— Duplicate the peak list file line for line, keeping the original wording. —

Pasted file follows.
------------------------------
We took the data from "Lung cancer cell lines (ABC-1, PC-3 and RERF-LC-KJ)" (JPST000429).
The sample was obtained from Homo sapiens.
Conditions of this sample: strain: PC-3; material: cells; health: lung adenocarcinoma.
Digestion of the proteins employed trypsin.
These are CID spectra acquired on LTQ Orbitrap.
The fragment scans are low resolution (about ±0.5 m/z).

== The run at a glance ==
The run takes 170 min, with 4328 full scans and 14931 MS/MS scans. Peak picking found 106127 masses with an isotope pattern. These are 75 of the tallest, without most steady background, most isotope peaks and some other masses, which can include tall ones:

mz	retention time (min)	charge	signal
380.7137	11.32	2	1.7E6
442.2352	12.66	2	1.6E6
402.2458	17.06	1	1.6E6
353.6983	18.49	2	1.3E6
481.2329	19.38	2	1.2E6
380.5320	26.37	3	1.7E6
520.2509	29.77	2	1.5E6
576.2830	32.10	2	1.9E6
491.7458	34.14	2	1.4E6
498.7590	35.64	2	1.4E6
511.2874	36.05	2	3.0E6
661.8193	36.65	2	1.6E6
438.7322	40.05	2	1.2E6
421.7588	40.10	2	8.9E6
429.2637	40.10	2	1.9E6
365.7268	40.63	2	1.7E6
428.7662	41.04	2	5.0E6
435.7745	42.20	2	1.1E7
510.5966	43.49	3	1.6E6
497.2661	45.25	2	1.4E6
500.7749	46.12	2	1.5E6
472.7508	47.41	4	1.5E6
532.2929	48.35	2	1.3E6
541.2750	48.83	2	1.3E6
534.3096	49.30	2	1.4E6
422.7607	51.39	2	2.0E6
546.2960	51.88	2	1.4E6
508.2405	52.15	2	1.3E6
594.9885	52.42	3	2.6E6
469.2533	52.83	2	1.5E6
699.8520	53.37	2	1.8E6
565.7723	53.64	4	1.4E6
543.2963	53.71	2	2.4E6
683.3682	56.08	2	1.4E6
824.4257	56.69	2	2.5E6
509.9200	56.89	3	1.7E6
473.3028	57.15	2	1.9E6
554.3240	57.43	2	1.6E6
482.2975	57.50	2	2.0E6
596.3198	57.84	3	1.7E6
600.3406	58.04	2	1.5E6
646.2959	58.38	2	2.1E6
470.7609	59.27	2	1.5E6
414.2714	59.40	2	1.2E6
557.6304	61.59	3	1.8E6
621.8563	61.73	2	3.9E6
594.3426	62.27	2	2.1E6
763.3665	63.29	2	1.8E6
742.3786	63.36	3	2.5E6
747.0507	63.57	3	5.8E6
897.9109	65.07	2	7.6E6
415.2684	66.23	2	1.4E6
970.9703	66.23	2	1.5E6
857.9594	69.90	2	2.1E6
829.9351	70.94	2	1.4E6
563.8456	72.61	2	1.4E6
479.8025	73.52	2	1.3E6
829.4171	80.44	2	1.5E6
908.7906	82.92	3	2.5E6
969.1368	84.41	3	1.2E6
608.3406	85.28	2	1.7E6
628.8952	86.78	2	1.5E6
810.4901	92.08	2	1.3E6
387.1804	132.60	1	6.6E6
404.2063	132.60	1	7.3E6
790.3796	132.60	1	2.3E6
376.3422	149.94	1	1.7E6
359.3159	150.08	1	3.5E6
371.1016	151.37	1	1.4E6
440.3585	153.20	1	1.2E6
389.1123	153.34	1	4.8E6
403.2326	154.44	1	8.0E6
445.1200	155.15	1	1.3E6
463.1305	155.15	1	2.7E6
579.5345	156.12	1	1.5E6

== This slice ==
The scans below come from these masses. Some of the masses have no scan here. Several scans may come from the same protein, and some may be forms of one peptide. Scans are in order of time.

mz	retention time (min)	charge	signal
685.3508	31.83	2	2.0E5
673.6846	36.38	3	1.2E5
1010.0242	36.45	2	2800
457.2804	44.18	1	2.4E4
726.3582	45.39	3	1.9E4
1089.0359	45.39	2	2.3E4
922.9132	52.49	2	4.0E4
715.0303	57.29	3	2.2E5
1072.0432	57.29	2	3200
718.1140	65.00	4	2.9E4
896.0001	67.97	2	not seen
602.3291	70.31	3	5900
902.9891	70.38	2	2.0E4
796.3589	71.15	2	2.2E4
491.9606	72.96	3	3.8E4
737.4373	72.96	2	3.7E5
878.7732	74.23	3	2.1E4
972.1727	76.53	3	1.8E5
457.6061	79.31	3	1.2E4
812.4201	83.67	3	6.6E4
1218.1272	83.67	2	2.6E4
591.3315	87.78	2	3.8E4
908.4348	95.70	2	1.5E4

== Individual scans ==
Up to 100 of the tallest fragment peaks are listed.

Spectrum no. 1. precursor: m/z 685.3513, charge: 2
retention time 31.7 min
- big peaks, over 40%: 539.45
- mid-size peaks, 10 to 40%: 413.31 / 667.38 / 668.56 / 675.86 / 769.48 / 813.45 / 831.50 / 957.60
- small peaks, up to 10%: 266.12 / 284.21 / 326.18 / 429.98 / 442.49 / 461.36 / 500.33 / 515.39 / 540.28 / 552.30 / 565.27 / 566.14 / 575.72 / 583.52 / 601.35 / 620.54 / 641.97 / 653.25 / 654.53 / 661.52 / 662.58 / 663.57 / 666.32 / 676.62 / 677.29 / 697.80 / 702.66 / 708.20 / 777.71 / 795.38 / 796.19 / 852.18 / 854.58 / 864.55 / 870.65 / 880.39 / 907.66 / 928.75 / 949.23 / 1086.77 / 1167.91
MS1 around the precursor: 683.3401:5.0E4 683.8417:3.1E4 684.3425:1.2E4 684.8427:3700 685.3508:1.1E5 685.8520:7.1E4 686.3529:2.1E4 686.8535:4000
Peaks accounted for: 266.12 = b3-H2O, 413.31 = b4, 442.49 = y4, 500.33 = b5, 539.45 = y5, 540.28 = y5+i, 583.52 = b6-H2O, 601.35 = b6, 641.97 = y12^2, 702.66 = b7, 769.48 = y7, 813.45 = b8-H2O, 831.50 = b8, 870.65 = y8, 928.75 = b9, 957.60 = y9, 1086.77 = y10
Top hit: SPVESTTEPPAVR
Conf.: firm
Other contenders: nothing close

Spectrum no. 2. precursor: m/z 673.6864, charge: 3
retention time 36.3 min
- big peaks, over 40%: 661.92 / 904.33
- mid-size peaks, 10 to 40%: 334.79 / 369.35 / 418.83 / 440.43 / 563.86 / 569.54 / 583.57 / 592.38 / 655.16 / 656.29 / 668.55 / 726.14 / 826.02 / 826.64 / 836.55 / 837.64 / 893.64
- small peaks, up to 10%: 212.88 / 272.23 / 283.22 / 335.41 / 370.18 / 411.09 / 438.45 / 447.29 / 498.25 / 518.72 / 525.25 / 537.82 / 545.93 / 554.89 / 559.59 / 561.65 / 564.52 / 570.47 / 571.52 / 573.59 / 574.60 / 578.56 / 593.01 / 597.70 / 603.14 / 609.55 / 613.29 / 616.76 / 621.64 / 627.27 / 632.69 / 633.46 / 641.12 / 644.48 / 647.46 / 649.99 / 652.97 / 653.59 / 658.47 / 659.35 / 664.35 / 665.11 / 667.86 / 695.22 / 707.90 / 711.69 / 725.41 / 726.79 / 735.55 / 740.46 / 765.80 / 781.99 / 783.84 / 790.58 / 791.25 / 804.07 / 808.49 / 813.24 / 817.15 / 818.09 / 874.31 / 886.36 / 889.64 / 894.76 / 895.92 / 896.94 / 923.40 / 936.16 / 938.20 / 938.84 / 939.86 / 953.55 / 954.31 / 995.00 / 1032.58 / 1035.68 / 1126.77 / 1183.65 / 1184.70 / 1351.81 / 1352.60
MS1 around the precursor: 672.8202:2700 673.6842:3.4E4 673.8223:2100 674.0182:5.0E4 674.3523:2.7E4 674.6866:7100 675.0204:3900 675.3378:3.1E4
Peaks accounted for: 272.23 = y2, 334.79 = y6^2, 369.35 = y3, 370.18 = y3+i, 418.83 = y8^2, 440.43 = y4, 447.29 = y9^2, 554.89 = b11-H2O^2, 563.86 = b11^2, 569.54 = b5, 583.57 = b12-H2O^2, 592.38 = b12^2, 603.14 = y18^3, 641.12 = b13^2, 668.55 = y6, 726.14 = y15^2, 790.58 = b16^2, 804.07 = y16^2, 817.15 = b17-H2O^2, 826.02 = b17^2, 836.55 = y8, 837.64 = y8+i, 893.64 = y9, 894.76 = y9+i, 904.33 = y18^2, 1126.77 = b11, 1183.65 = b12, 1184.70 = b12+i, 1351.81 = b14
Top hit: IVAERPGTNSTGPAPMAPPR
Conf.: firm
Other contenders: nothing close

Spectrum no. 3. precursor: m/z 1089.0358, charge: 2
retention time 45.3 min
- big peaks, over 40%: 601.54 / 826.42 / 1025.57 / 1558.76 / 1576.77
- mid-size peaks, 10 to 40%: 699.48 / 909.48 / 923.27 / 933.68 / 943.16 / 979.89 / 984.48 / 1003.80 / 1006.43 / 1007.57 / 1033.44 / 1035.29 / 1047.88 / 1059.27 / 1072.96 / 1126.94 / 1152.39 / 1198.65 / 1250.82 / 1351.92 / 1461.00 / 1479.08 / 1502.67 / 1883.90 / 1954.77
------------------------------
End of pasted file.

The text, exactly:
We took the data from "Lung cancer cell lines (ABC-1, PC-3 and RERF-LC-KJ)" (JPST000429).
The sample was obtained from Homo sapiens.
Conditions of this sample: strain: PC-3; material: cells; health: lung adenocarcinoma.
Digestion of the proteins employed trypsin.
These are CID spectra acquired on LTQ Orbitrap.
The fragment scans are low resolution (about ±0.5 m/z).

== The run at a glance ==
The run takes 170 min, with 4328 full scans and 14931 MS/MS scans. Peak picking found 106127 masses with an isotope pattern. These are 75 of the tallest, without most steady background, most isotope peaks and some other masses, which can include tall ones:

mz	retention time (min)	charge	signal
380.7137	11.32	2	1.7E6
442.2352	12.66	2	1.6E6
402.2458	17.06	1	1.6E6
353.6983	18.49	2	1.3E6
481.2329	19.38	2	1.2E6
380.5320	26.37	3	1.7E6
520.2509	29.77	2	1.5E6
576.2830	32.10	2	1.9E6
491.7458	34.14	2	1.4E6
498.7590	35.64	2	1.4E6
511.2874	36.05	2	3.0E6
661.8193	36.65	2	1.6E6
438.7322	40.05	2	1.2E6
421.7588	40.10	2	8.9E6
429.2637	40.10	2	1.9E6
365.7268	40.63	2	1.7E6
428.7662	41.04	2	5.0E6
435.7745	42.20	2	1.1E7
510.5966	43.49	3	1.6E6
497.2661	45.25	2	1.4E6
500.7749	46.12	2	1.5E6
472.7508	47.41	4	1.5E6
532.2929	48.35	2	1.3E6
541.2750	48.83	2	1.3E6
534.3096	49.30	2	1.4E6
422.7607	51.39	2	2.0E6
546.2960	51.88	2	1.4E6
508.2405	52.15	2	1.3E6
594.9885	52.42	3	2.6E6
469.2533	52.83	2	1.5E6
699.8520	53.37	2	1.8E6
565.7723	53.64	4	1.4E6
543.2963	53.71	2	2.4E6
683.3682	56.08	2	1.4E6
824.4257	56.69	2	2.5E6
509.9200	56.89	3	1.7E6
473.3028	57.15	2	1.9E6
554.3240	57.43	2	1.6E6
482.2975	57.50	2	2.0E6
596.3198	57.84	3	1.7E6
600.3406	58.04	2	1.5E6
646.2959	58.38	2	2.1E6
470.7609	59.27	2	1.5E6
414.2714	59.40	2	1.2E6
557.6304	61.59	3	1.8E6
621.8563	61.73	2	3.9E6
594.3426	62.27	2	2.1E6
763.3665	63.29	2	1.8E6
742.3786	63.36	3	2.5E6
747.0507	63.57	3	5.8E6
897.9109	65.07	2	7.6E6
415.2684	66.23	2	1.4E6
970.9703	66.23	2	1.5E6
857.9594	69.90	2	2.1E6
829.9351	70.94	2	1.4E6
563.8456	72.61	2	1.4E6
479.8025	73.52	2	1.3E6
829.4171	80.44	2	1.5E6
908.7906	82.92	3	2.5E6
969.1368	84.41	3	1.2E6
608.3406	85.28	2	1.7E6
628.8952	86.78	2	1.5E6
810.4901	92.08	2	1.3E6
387.1804	132.60	1	6.6E6
404.2063	132.60	1	7.3E6
790.3796	132.60	1	2.3E6
376.3422	149.94	1	1.7E6
359.3159	150.08	1	3.5E6
371.1016	151.37	1	1.4E6
440.3585	153.20	1	1.2E6
389.1123	153.34	1	4.8E6
403.2326	154.44	1	8.0E6
445.1200	155.15	1	1.3E6
463.1305	155.15	1	2.7E6
579.5345	156.12	1	1.5E6

== This slice ==
The scans below come from these masses. Some of the masses have no scan here. Several scans may come from the same protein, and some may be forms of one peptide. Scans are in order of time.

mz	retention time (min)	charge	signal
685.3508	31.83	2	2.0E5
673.6846	36.38	3	1.2E5
1010.0242	36.45	2	2800
457.2804	44.18	1	2.4E4
726.3582	45.39	3	1.9E4
1089.0359	45.39	2	2.3E4
922.9132	52.49	2	4.0E4
715.0303	57.29	3	2.2E5
1072.0432	57.29	2	3200
718.1140	65.00	4	2.9E4
896.0001	67.97	2	not seen
602.3291	70.31	3	5900
902.9891	70.38	2	2.0E4
796.3589	71.15	2	2.2E4
491.9606	72.96	3	3.8E4
737.4373	72.96	2	3.7E5
878.7732	74.23	3	2.1E4
972.1727	76.53	3	1.8E5
457.6061	79.31	3	1.2E4
812.4201	83.67	3	6.6E4
1218.1272	83.67	2	2.6E4
591.3315	87.78	2	3.8E4
908.4348	95.70	2	1.5E4

== Individual scans ==
Up to 100 of the tallest fragment peaks are listed.

Spectrum no. 1. precursor: m/z 685.3513, charge: 2
retention time 31.7 min
- big peaks, over 40%: 539.45
- mid-size peaks, 10 to 40%: 413.31 / 667.38 / 668.56 / 675.86 / 769.48 / 813.45 / 831.50 / 957.60
- small peaks, up to 10%: 266.12 / 284.21 / 326.18 / 429.98 / 442.49 / 461.36 / 500.33 / 515.39 / 540.28 / 552.30 / 565.27 / 566.14 / 575.72 / 583.52 / 601.35 / 620.54 / 641.97 / 653.25 / 654.53 / 661.52 / 662.58 / 663.57 / 666.32 / 676.62 / 677.29 / 697.80 / 702.66 / 708.20 / 777.71 / 795.38 / 796.19 / 852.18 / 854.58 / 864.55 / 870.65 / 880.39 / 907.66 / 928.75 / 949.23 / 1086.77 / 1167.91
MS1 around the precursor: 683.3401:5.0E4 683.8417:3.1E4 684.3425:1.2E4 684.8427:3700 685.3508:1.1E5 685.8520:7.1E4 686.3529:2.1E4 686.8535:4000
Peaks accounted for: 266.12 = b3-H2O, 413.31 = b4, 442.49 = y4, 500.33 = b5, 539.45 = y5, 540.28 = y5+i, 583.52 = b6-H2O, 601.35 = b6, 641.97 = y12^2, 702.66 = b7, 769.48 = y7, 813.45 = b8-H2O, 831.50 = b8, 870.65 = y8, 928.75 = b9, 957.60 = y9, 1086.77 = y10
Top hit: SPVESTTEPPAVR
Conf.: firm
Other contenders: nothing close

Spectrum no. 2. precursor: m/z 673.6864, charge: 3
retention time 36.3 min
- big peaks, over 40%: 661.92 / 904.33
- mid-size peaks, 10 to 40%: 334.79 / 369.35 / 418.83 / 440.43 / 563.86 / 569.54 / 583.57 / 592.38 / 655.16 / 656.29 / 668.55 / 726.14 / 826.02 / 826.64 / 836.55 / 837.64 / 893.64
- small peaks, up to 10%: 212.88 / 272.23 / 283.22 / 335.41 / 370.18 / 411.09 / 438.45 / 447.29 / 498.25 / 518.72 / 525.25 / 537.82 / 545.93 / 554.89 / 559.59 / 561.65 / 564.52 / 570.47 / 571.52 / 573.59 / 574.60 / 578.56 / 593.01 / 597.70 / 603.14 / 609.55 / 613.29 / 616.76 / 621.64 / 627.27 / 632.69 / 633.46 / 641.12 / 644.48 / 647.46 / 649.99 / 652.97 / 653.59 / 658.47 / 659.35 / 664.35 / 665.11 / 667.86 / 695.22 / 707.90 / 711.69 / 725.41 / 726.79 / 735.55 / 740.46 / 765.80 / 781.99 / 783.84 / 790.58 / 791.25 / 804.07 / 808.49 / 813.24 / 817.15 / 818.09 / 874.31 / 886.36 / 889.64 / 894.76 / 895.92 / 896.94 / 923.40 / 936.16 / 938.20 / 938.84 / 939.86 / 953.55 / 954.31 / 995.00 / 1032.58 / 1035.68 / 1126.77 / 1183.65 / 1184.70 / 1351.81 / 1352.60
MS1 around the precursor: 672.8202:2700 673.6842:3.4E4 673.8223:2100 674.0182:5.0E4 674.3523:2.7E4 674.6866:7100 675.0204:3900 675.3378:3.1E4
Peaks accounted for: 272.23 = y2, 334.79 = y6^2, 369.35 = y3, 370.18 = y3+i, 418.83 = y8^2, 440.43 = y4, 447.29 = y9^2, 554.89 = b11-H2O^2, 563.86 = b11^2, 569.54 = b5, 583.57 = b12-H2O^2, 592.38 = b12^2, 603.14 = y18^3, 641.12 = b13^2, 668.55 = y6, 726.14 = y15^2, 790.58 = b16^2, 804.07 = y16^2, 817.15 = b17-H2O^2, 826.02 = b17^2, 836.55 = y8, 837.64 = y8+i, 893.64 = y9, 894.76 = y9+i, 904.33 = y18^2, 1126.77 = b11, 1183.65 = b12, 1184.70 = b12+i, 1351.81 = b14
Top hit: IVAERPGTNSTGPAPMAPPR
Conf.: firm
Other contenders: nothing close

Spectrum no. 3. precursor: m/z 1089.0358, charge: 2
retention time 45.3 min
- big peaks, over 40%: 601.54 / 826.42 / 1025.57 / 1558.76 / 1576.77
- mid-size peaks, 10 to 40%: 699.48 / 909.48 / 923.27 / 933.68 / 943.16 / 979.89 / 984.48 / 1003.80 / 1006.43 / 1007.57 / 1033.44 / 1035.29 / 1047.88 / 1059.27 / 1072.96 / 1126.94 / 1152.39 / 1198.65 / 1250.82 / 1351.92 / 1461.00 / 1479.08 / 1502.67 / 1883.90 / 1954.77